Everyone is familiar with Joe Rosenthal’s photograph, ‘Raising the Flag On Iwo Jima’. The iconic image of the US Marines struggling together to raise the US flag atop Mount Suribachi has been reprinted in thousands of publications, and recreated on millions of posters, both pro and anti war. It won the Pulitzer Prize for Photography the same year it was published (the only photograph at the time ever to have done so), and even appeared on a commemorative US dollar in 1945. What few people know is that this inspiring moment was actually a second version of the original event.
On 23 February, 1945, 2nd Battalion Commander Chandler Johnson was ordered to send a platoon to take the Japanese mountain of Suribachi. First Lieutenant Harold G Schrier was chosen to lead the platoon, and as they embarked, Johnson handed Schrier a small (140cm by 71cm) US flag that had been taken from the USS Missoula, and said, ‘if you get to the top, put it up.’ The Battle of Iwo Jima had seen some of the fiercest fighting of the Pacific Campaign, and this was the final throe.
As apprehensive as they were, Schrier led his platoon to the summit without incident. The team assembled, the small flag was erected, and the whole anti-climactic affair was captured by Staff Sergeant Louis R Lowery, a photographer with Leatherneck magazine. What should have been a moment of great patriotic significance turned out to be a rather deflated declaration of ownership, with a flag too small to be seen – even from the nearby landing beaches.
Take two, and by now, rumour the of mountain’s capture had reached Secretary of the Navy, James Forrestal. He had decided the previous night that he wanted to go ashore and witness the final stage of the fight for the mountain himself. The first flag was raised as his boat touched shore, and the mood among the high-command on seeing the red, white, and blue spec against the sky was one of jubilance and victory. So caught up in the moment was Forrestal, that he requested the Suribachi flag as a souvenir. Johnson, who believed that the flag should remain flying as a symbol of the battalion’s heroism, was disgusted by Forrestal’s demand.
Forced to accept that Forrestal would have his way, Johnson decided to send Lieutenant Ted Tuttle to retrieve a replacement flag to fly once the original had been removed. After glancing once more at the tiny flag, barely visible against the sky, Johnson told Tuttle to ‘make it a bigger one.’ Tuttle returned with a larger flag he had found in a nearby Tank Landing Ship and up the mountain it went, in the safe hands of the Marines. Joe Rosenthal set off shortly after with two other Marine photographers.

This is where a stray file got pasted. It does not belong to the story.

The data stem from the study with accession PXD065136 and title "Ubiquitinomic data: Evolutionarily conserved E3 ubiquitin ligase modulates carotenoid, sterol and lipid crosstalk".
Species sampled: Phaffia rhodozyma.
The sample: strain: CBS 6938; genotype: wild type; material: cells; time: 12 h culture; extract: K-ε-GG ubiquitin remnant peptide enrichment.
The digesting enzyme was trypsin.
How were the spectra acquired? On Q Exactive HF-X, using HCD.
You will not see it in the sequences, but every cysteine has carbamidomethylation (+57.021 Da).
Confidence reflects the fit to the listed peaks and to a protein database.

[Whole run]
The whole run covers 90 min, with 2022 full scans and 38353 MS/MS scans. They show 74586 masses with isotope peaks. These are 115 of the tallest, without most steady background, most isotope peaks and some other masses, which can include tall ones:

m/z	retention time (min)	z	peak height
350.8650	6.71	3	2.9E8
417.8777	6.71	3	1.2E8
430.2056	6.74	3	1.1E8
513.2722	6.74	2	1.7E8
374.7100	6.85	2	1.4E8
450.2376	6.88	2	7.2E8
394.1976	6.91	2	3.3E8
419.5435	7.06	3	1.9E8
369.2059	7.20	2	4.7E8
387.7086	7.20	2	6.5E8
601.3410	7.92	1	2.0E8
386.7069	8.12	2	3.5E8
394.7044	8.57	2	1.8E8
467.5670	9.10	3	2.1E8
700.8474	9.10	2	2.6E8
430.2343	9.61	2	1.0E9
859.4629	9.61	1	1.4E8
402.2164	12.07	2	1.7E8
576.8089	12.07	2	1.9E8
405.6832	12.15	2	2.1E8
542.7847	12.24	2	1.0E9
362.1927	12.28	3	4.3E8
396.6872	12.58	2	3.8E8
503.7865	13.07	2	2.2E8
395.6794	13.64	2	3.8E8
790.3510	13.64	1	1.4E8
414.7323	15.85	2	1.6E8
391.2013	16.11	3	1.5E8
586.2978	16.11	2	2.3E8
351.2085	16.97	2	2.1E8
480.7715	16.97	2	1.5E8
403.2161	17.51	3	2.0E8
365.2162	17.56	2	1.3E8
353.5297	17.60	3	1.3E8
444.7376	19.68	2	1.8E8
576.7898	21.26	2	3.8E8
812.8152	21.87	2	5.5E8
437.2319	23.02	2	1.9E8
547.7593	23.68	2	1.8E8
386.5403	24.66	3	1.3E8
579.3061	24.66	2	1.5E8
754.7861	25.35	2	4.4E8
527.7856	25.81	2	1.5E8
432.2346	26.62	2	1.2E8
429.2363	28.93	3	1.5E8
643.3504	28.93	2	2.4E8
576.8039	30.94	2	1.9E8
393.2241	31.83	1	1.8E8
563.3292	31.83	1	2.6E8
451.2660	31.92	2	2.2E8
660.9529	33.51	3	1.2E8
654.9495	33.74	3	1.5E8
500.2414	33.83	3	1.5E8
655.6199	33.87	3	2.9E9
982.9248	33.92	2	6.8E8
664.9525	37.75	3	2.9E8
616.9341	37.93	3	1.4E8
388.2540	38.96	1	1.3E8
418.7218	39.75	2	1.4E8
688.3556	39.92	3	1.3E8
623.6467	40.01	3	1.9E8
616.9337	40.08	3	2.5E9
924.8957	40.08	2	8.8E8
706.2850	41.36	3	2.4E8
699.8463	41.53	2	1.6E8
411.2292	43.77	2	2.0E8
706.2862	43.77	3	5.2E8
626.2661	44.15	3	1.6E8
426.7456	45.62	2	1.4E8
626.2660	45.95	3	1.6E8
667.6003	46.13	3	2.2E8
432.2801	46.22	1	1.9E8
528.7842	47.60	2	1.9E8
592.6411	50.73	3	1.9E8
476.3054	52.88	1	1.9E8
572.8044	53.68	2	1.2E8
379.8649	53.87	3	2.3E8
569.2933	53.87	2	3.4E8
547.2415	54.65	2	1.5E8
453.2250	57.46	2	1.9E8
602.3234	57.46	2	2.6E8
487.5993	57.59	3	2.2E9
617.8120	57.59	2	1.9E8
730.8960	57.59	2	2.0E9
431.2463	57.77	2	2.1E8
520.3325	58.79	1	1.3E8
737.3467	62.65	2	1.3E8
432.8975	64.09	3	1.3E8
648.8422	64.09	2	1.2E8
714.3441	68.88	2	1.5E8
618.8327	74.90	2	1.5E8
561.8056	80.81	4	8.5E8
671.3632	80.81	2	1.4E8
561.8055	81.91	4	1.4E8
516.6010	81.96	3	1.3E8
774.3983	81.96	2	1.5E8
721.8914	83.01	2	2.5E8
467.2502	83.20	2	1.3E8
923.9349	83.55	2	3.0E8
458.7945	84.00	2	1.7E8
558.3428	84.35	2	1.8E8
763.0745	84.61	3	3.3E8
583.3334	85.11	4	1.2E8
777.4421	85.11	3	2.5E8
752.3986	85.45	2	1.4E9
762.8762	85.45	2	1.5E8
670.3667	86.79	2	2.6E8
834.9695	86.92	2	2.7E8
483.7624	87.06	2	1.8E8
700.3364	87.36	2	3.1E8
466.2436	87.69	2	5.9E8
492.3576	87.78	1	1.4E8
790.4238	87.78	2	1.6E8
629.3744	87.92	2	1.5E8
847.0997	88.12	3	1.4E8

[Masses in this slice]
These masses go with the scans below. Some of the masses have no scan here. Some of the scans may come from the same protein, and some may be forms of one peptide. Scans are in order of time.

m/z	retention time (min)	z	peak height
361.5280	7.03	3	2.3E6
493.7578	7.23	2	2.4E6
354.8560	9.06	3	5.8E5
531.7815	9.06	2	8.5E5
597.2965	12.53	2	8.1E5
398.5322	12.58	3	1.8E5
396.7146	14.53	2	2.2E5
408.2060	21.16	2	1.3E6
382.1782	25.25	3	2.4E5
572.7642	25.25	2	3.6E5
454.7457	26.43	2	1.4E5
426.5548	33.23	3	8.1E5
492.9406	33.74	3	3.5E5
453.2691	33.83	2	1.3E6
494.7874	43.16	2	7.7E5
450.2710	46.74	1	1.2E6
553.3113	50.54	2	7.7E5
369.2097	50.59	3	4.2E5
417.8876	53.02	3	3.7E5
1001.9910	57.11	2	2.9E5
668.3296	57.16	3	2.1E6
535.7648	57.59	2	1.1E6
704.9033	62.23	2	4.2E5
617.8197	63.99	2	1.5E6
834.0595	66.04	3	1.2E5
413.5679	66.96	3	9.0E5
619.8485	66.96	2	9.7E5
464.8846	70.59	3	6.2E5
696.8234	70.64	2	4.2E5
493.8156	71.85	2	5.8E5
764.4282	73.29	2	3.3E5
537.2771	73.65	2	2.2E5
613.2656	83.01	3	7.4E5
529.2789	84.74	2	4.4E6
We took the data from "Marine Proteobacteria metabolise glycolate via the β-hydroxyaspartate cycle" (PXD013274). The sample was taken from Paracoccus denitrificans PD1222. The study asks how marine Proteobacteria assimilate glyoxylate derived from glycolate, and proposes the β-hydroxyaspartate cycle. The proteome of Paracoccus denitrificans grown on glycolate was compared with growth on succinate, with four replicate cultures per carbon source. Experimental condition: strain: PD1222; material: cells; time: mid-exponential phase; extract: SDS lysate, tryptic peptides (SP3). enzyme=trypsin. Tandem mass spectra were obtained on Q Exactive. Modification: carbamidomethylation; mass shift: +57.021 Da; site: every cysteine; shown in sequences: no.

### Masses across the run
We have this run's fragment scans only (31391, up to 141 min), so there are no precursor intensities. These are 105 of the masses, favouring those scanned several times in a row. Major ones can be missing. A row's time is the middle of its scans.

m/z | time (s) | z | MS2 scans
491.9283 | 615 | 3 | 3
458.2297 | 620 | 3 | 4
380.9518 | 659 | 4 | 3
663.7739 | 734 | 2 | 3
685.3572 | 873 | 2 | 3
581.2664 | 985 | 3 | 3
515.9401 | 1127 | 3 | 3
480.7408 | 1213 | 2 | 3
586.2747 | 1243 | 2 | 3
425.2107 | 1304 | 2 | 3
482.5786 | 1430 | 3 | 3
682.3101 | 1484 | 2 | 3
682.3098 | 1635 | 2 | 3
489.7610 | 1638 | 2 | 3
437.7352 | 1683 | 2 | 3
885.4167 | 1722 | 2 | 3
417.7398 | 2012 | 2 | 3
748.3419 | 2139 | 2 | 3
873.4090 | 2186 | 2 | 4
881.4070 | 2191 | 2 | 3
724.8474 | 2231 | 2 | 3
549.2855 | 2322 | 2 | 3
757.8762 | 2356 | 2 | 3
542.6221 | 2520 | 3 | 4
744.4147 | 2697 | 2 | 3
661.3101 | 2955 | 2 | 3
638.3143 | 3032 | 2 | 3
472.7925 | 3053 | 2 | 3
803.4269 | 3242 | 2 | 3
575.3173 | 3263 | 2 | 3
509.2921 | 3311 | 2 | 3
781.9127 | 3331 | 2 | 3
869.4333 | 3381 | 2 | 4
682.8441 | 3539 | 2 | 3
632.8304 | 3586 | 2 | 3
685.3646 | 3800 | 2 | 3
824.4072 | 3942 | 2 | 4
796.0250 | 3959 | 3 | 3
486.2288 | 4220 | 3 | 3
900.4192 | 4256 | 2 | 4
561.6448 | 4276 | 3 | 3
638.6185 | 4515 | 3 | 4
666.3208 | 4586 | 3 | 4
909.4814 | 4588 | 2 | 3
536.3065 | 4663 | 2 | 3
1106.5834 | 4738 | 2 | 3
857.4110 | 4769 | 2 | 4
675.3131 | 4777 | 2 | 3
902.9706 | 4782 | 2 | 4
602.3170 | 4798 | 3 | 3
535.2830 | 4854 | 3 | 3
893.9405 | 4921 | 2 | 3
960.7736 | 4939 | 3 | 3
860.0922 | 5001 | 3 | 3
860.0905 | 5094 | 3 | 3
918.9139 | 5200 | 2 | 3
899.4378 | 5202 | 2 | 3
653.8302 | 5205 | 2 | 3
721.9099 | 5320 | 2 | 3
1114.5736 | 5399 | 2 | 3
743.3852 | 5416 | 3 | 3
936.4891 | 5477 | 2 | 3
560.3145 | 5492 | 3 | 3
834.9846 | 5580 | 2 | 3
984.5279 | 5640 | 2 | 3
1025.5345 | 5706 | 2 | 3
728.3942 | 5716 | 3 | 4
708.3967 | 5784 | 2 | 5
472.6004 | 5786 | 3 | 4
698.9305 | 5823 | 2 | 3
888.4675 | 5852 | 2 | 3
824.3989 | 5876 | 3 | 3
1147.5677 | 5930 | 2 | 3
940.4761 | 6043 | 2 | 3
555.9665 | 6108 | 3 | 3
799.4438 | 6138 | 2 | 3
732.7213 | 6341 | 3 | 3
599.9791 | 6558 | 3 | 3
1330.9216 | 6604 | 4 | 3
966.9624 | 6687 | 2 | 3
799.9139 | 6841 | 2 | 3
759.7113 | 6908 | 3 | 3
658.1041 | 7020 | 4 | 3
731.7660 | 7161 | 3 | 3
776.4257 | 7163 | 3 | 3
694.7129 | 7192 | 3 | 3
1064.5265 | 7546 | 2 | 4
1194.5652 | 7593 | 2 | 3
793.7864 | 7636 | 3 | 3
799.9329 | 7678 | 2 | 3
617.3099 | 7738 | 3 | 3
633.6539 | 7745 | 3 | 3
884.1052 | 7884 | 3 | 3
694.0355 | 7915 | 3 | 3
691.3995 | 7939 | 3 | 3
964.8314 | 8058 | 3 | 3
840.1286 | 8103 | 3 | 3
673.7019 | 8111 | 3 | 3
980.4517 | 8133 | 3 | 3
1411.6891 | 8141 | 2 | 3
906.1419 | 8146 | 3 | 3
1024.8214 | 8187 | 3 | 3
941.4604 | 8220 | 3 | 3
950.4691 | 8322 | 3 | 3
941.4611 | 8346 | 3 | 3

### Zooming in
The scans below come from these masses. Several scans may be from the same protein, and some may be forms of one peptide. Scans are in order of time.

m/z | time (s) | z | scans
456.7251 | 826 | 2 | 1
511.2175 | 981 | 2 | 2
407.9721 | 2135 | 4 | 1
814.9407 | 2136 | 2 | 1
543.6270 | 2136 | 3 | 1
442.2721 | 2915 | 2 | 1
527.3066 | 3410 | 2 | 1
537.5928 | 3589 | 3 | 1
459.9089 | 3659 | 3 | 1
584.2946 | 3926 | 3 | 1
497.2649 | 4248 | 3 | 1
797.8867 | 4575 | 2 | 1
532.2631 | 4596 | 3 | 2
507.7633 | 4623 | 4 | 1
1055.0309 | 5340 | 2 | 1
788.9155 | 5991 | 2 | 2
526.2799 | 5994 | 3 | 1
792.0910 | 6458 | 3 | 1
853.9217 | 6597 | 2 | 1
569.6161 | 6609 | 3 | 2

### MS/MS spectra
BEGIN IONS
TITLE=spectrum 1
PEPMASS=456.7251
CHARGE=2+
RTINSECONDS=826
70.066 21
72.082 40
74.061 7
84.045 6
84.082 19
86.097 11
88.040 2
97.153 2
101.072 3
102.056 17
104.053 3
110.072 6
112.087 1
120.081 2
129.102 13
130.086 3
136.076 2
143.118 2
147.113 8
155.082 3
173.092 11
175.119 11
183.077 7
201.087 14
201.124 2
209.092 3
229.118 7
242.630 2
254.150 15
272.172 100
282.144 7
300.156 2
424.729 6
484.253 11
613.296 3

Halfway up, the three photographers passed Lowery, who had just captured the original raising of the flag. He can not have been aware, as he boasted of the excellent vantage point from the mountain’s peak, of the opportunity he was about to miss.
Rosenthal and his crew reached the top without being fired upon once. As they arrived, the Marines were already in the process of attaching the flag to an old Japanese water pipe. Rosenthal nearly missed the shot while he was heaping together a pile of rocks to stand on to get a better view of the action. He turned round just in time to snap the five Marines raising the US flag, and, without even knowing it, took one of the most reproduced, iconic images ever captured.
Had Lowery been at the right place at the right time, would he have caught so powerful a shot? On his descent from Suribachi, did he believe that he had, in fact, taken the sort of photograph that Rosenthal’s would turn out to be? Ten years later, Rosenthal wrote of the moment: ‘Out of the corner of my eye, I had seen the men start the flag up. I swung my camera and shot the scene. That is how the picture was taken, and when you take a picture like that, you don’t come away saying you got a great shot. You don’t know.’
This is an article from the June 2011 issue of Military History Matters. To find out more about the magazine and how to subscribe, click here.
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